Microsoft will acquire Nokia’s entire handset division for about $US7.2 billion.
The merger has been scoffed at by some analysts since it brings together Microsoft — a software giant that famously missed two mega-trends, the Internet and mobile — with a phone maker that greatly succeeded with feature phones but is still figuring out the smartphone market.
However, Nokia does have some momentum, at least outside of North America. Nokia has had success in promoting lower-priced smartphones that are part of its Lumia line. These have gained traction in emerging markets, likely because of the Nokia brand’s legacy in those regions.
In the second quarter of 2013, Nokia sold more Lumia smartphones globally than ever before at about 7.4 million units, which equates to 85% year-over-year growth.
Nokia is the only handset maker to rely exclusively on Microsoft’s Windows Phone 8 operating system to run its devices. Microsoft will be able to leverage Nokia’s global handset business to become a more device-centric company — and gain a toehold in emerging markets, which is where smartphone market growth is heading.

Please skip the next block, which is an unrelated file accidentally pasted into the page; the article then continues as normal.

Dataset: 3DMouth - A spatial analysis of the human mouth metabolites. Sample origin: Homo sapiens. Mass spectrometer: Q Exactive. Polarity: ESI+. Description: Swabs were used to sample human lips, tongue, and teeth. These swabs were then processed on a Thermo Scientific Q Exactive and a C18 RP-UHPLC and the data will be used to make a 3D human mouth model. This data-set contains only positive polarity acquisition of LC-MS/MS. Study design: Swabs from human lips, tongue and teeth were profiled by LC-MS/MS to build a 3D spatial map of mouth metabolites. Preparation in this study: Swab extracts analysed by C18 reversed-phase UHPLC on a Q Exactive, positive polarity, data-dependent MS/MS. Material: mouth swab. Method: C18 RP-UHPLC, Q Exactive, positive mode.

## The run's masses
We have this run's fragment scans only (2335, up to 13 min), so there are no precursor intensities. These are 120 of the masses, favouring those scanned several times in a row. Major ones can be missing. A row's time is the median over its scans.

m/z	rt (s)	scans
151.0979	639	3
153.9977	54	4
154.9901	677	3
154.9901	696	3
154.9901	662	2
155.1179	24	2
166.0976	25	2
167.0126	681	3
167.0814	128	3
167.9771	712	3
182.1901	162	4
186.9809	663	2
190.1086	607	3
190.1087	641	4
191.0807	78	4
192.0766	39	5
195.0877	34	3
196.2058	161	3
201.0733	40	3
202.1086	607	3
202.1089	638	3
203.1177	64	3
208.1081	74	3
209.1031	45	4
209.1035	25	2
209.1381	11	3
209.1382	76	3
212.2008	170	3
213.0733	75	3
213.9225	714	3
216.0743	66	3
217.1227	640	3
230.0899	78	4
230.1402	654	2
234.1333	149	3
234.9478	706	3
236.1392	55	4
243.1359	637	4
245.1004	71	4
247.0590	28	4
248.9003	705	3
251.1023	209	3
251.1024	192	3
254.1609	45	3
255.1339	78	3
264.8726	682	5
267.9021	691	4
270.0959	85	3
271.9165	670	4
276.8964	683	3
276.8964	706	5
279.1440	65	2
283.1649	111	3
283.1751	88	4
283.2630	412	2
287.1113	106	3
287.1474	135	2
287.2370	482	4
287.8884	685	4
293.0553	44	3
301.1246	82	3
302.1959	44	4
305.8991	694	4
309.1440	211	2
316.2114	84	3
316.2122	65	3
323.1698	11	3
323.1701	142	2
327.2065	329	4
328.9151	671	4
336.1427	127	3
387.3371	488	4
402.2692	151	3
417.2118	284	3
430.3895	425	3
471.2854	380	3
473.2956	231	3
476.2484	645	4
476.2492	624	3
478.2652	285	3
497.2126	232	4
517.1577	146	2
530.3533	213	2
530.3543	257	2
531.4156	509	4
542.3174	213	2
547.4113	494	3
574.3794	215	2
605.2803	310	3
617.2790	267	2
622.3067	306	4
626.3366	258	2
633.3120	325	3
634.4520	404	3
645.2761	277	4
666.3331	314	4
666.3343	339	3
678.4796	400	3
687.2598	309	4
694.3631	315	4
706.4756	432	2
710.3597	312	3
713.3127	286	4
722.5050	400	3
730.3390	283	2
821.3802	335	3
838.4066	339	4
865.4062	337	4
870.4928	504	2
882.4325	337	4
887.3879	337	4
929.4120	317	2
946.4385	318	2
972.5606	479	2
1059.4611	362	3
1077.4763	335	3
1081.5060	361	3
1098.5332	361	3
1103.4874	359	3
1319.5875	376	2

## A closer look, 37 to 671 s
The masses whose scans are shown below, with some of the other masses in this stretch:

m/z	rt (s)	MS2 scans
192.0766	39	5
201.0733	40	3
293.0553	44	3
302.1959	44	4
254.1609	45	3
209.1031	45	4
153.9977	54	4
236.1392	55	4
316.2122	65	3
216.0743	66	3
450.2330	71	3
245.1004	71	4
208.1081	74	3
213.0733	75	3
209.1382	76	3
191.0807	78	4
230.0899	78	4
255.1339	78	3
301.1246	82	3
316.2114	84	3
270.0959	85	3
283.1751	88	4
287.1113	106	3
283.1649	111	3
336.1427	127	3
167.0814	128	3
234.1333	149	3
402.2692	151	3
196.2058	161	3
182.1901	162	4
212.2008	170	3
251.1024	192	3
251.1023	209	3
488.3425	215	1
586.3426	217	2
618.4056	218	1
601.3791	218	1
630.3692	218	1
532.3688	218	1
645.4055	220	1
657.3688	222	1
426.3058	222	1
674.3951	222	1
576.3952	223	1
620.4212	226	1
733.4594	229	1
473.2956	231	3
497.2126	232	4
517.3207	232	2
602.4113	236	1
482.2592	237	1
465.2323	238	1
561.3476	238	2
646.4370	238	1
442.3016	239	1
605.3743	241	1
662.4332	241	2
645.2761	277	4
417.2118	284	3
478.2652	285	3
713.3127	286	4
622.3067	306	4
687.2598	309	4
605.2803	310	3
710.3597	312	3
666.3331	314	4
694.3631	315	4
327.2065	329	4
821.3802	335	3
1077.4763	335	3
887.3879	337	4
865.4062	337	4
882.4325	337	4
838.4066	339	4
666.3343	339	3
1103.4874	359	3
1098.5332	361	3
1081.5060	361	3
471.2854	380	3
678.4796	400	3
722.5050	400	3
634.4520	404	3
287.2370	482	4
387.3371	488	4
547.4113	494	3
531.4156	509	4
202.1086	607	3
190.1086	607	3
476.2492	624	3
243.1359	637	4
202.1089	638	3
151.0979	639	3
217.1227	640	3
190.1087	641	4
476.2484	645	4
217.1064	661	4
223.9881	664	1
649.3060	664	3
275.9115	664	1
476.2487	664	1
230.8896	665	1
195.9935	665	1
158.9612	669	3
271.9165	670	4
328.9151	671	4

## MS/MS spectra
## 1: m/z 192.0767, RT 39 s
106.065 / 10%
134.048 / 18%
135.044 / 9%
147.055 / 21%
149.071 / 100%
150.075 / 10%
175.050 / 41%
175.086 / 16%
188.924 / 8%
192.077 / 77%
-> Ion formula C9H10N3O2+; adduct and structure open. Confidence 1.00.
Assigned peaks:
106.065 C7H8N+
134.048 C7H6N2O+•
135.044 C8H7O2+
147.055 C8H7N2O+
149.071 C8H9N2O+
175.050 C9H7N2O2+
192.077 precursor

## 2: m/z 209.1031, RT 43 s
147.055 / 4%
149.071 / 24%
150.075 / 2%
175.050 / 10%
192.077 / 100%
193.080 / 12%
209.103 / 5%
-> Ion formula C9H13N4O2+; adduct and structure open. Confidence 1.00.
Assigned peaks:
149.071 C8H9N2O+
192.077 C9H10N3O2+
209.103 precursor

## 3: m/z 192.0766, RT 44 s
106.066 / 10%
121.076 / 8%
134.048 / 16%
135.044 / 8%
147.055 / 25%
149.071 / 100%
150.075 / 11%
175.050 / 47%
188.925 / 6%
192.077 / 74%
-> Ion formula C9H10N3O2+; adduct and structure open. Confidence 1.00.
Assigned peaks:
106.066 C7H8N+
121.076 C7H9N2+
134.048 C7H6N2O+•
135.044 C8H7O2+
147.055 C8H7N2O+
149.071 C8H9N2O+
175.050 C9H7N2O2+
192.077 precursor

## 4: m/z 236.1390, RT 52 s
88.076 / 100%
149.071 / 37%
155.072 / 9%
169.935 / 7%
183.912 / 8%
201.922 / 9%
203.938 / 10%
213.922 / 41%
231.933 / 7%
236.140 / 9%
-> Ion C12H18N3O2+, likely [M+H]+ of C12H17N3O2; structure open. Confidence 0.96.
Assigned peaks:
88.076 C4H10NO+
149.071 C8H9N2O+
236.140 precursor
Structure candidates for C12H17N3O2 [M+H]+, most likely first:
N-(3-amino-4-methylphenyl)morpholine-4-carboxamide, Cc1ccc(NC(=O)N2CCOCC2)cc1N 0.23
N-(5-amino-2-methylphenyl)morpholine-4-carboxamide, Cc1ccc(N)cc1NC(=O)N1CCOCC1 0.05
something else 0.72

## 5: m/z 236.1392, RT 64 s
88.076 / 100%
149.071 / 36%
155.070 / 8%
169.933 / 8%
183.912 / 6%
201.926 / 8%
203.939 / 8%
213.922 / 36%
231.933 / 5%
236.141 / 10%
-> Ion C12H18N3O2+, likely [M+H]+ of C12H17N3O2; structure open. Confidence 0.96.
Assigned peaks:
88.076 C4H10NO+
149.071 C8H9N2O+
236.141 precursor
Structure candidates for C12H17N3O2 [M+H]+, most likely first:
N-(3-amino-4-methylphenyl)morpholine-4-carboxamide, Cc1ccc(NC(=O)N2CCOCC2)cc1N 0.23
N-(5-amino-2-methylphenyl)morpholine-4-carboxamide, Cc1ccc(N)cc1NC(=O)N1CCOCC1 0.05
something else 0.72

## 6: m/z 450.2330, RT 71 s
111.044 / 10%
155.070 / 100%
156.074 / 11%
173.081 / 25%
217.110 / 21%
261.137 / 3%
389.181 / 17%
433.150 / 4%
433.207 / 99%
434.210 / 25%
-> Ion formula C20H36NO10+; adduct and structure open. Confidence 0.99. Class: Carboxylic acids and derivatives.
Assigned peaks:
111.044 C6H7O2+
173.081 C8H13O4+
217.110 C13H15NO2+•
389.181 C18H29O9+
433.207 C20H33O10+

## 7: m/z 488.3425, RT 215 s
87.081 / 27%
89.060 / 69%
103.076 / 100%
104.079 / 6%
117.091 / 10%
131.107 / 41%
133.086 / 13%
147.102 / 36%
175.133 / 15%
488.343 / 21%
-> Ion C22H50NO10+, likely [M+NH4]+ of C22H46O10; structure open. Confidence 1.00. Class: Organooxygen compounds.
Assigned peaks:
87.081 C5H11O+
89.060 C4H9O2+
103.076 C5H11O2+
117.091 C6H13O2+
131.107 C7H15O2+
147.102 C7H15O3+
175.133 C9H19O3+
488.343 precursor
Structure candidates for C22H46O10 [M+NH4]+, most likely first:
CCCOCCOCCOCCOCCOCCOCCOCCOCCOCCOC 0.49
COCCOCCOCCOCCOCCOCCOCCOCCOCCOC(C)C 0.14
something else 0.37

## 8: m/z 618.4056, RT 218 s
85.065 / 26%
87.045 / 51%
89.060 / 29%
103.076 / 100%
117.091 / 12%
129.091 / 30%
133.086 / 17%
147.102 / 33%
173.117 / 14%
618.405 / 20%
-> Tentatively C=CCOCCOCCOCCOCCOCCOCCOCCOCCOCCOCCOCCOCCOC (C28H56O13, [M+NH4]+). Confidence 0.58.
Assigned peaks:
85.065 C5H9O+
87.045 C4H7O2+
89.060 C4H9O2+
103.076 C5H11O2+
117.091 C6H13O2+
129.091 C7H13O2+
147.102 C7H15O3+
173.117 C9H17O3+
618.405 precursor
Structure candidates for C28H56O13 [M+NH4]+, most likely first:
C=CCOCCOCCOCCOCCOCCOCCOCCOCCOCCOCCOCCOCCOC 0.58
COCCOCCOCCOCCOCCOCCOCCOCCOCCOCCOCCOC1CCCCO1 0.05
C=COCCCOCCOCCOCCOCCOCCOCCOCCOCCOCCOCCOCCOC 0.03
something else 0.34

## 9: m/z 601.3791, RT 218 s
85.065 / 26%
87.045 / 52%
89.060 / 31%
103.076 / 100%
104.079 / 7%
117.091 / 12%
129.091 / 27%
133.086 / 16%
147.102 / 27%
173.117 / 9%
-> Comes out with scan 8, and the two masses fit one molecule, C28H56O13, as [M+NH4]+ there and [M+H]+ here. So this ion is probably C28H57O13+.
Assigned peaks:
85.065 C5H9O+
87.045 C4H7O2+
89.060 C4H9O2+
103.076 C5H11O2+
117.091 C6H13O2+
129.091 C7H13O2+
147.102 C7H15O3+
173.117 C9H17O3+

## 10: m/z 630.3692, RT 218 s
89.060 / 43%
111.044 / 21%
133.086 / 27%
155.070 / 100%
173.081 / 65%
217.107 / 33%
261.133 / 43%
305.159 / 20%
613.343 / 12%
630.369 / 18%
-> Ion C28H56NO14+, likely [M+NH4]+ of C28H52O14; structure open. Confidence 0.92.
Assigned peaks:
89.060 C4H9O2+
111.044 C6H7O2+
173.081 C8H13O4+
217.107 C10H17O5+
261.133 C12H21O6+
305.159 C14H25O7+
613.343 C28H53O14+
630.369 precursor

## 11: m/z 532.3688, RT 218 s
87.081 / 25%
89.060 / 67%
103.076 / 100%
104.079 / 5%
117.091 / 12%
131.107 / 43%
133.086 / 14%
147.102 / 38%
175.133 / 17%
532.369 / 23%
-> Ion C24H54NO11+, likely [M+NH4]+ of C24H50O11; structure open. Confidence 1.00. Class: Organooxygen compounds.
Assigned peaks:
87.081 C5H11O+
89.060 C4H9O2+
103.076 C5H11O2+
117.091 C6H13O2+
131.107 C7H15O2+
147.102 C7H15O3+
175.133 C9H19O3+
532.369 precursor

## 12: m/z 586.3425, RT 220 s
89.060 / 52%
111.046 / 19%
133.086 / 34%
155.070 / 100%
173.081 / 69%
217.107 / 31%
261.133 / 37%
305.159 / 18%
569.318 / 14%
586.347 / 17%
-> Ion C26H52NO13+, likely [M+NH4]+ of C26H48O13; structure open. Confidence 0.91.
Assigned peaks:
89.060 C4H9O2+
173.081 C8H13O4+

Also, Nokia will supposedly launch a new tablet at month’s end. Nokia’s tablet foray would give Microsoft another shot at this fast-growing hardware market, after the failure of the Microsoft Surface tablet.
One area where Microsoft will have to improve is Nokia’s standing in North America. Last quarter, North American Lumia sales were a paltry 500,000 units (most likely because higher-end Lumias haven’t sold well).
It will be an uphill climb. The dominance of Google’s Android and Apple’s iOS operating systems in North America mean that Windows-powered phones like the Lumia have been held to a minimal 3% market share.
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